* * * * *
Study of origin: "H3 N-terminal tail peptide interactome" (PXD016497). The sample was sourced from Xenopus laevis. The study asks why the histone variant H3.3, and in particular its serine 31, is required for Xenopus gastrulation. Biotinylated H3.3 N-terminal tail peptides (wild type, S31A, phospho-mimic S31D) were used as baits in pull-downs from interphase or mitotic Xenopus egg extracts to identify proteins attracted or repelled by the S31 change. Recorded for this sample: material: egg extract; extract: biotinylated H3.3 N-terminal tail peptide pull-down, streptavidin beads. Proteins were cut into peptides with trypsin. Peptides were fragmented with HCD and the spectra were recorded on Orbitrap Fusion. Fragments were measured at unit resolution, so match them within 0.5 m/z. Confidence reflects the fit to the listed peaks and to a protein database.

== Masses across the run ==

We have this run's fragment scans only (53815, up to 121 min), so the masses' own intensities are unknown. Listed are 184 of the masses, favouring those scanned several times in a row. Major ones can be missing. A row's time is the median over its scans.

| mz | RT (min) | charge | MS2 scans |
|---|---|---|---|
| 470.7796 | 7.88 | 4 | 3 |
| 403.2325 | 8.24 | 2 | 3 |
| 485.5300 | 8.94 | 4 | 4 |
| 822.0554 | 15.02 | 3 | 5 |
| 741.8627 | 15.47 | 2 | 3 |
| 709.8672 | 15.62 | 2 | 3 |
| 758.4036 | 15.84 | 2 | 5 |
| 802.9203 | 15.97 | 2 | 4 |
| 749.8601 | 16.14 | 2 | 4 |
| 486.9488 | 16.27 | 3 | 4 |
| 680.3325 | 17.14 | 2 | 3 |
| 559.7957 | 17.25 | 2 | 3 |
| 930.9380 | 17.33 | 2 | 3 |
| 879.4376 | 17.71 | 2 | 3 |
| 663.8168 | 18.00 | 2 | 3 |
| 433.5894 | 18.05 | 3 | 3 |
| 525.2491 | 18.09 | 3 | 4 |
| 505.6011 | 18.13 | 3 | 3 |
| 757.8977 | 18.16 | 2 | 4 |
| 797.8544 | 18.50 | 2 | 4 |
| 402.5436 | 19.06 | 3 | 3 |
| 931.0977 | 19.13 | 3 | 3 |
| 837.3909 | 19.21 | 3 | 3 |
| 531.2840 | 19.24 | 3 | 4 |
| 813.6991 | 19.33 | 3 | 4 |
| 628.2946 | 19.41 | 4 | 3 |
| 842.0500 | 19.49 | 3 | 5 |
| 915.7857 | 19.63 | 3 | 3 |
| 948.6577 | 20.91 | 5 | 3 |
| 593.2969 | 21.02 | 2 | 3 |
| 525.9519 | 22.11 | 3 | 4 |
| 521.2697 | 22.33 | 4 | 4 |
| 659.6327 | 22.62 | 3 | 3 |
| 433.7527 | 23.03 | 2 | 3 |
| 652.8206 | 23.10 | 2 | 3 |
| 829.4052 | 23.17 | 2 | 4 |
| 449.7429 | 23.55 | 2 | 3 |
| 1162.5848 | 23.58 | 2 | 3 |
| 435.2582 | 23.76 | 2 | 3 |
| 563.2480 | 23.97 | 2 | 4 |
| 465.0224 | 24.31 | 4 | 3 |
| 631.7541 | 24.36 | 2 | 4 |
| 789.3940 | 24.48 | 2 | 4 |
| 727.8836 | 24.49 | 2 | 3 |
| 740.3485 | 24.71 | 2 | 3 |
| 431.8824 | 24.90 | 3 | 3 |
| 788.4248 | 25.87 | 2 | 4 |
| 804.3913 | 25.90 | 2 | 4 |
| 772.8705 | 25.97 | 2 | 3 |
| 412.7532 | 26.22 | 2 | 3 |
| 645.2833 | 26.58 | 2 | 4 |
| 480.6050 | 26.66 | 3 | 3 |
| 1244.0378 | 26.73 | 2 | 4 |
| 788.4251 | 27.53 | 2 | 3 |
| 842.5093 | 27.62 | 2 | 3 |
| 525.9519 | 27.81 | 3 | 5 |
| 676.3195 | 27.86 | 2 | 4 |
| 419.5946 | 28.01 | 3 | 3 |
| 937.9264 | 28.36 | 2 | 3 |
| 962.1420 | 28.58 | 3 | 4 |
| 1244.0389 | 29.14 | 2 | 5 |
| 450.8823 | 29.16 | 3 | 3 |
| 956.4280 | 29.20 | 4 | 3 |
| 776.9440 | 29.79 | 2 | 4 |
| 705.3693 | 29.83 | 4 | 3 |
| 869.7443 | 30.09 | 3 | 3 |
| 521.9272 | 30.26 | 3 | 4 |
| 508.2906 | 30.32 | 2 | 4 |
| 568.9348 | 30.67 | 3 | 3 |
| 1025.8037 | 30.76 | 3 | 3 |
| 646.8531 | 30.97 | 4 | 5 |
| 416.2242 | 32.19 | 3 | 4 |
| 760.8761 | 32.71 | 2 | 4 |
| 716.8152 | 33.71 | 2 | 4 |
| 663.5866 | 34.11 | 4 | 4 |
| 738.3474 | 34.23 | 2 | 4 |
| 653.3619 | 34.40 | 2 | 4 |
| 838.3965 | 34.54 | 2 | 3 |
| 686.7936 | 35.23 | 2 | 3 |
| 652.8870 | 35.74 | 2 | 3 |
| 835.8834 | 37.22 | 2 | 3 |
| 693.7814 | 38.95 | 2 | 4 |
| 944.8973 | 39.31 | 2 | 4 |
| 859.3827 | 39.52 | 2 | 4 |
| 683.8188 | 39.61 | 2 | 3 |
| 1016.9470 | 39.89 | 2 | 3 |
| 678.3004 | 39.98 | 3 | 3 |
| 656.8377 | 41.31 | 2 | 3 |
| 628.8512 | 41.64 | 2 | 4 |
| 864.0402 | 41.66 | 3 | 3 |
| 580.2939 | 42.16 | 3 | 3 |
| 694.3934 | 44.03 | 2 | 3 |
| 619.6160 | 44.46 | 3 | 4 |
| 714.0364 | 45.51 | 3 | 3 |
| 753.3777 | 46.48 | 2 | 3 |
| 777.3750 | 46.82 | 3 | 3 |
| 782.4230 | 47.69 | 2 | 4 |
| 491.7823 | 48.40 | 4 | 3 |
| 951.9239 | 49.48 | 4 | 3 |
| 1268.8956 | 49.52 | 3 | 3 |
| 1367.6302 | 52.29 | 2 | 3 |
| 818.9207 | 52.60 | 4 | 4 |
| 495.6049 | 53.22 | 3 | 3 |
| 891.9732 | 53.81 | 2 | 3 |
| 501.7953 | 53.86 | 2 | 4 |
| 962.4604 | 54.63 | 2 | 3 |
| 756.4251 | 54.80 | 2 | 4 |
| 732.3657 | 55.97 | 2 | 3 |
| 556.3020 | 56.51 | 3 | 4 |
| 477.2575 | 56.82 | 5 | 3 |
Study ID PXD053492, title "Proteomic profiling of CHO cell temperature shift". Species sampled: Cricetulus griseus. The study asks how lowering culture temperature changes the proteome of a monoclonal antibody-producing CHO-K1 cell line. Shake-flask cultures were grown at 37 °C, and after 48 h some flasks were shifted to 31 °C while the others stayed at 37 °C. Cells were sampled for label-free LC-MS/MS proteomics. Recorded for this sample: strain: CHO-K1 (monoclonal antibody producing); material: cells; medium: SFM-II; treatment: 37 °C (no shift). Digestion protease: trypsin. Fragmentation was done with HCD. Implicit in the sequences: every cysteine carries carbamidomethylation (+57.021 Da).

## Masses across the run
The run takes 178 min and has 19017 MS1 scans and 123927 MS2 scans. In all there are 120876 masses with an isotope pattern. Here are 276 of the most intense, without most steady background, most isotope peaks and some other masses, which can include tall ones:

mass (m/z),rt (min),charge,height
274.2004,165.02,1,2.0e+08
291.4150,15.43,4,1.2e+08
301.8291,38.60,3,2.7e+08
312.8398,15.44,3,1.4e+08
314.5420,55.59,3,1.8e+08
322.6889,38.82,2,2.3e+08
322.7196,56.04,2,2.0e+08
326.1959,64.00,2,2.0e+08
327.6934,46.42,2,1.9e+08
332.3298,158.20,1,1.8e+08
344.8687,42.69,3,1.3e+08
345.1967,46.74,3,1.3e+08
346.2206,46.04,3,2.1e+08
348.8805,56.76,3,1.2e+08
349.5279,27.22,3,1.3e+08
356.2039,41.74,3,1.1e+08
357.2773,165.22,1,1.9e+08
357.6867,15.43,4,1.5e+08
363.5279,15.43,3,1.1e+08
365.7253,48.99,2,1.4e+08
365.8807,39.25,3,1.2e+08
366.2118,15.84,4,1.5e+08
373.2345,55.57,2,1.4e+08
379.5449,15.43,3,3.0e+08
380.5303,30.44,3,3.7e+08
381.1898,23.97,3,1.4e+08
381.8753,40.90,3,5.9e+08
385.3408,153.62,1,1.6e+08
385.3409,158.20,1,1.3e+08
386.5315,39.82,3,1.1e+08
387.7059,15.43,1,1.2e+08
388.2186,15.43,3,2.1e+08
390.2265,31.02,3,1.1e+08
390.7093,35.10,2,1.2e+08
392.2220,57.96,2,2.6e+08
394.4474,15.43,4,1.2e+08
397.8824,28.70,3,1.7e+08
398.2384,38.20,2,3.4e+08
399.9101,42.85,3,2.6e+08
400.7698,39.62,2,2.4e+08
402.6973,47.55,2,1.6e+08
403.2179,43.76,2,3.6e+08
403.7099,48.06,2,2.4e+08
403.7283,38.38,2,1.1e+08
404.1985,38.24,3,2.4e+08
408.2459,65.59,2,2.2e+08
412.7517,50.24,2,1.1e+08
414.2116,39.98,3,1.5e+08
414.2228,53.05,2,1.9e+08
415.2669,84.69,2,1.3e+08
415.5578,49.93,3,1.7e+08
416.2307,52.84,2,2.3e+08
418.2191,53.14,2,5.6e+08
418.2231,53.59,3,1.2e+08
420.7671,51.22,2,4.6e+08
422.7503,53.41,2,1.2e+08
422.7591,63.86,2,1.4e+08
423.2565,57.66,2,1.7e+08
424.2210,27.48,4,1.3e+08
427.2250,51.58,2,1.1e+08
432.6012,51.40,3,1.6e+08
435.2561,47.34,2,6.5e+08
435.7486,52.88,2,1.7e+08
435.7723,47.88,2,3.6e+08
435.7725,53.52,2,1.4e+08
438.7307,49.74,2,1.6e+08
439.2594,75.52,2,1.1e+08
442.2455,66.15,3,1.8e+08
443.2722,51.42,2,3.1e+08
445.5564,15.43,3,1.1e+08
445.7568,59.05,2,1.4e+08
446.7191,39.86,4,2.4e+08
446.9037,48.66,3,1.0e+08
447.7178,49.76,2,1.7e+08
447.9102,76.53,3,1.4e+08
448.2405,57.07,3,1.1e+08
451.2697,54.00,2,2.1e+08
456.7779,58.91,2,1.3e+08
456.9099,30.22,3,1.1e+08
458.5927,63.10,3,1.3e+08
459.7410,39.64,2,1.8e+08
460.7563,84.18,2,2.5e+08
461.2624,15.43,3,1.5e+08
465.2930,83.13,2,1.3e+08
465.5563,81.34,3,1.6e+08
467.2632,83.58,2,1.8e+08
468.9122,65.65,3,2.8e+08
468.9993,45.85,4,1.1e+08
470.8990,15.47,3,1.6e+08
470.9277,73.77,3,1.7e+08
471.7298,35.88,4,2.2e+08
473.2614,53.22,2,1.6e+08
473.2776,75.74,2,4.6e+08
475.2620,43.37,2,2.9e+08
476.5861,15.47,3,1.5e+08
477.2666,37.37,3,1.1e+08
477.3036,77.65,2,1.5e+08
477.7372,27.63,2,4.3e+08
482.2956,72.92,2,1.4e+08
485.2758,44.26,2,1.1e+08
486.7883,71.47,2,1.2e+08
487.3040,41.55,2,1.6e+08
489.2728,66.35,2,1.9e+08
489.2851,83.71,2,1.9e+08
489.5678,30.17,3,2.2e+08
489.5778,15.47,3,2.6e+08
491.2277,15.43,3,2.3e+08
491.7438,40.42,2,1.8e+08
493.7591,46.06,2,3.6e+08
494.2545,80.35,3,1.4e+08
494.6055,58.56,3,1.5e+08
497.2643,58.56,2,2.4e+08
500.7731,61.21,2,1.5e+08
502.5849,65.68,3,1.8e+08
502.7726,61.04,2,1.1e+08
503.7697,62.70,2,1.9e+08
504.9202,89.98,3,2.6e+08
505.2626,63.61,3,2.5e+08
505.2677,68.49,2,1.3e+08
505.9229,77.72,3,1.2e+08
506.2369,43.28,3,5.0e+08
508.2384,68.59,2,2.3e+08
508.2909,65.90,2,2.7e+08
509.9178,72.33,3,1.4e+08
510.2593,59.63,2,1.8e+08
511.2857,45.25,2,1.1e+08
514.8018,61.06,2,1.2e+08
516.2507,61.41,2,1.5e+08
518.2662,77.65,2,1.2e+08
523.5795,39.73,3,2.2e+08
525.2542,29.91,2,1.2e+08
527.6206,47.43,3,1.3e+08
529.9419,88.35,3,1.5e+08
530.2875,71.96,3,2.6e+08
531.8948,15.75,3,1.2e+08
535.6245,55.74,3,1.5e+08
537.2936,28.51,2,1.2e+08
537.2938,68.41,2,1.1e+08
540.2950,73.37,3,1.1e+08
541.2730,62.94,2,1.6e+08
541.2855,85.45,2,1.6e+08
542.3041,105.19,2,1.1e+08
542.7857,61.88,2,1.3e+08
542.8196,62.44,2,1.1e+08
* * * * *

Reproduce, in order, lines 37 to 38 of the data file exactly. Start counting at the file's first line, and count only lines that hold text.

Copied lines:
| 521.2697 | 22.33 | 4 | 4 |
| 659.6327 | 22.62 | 3 | 3 |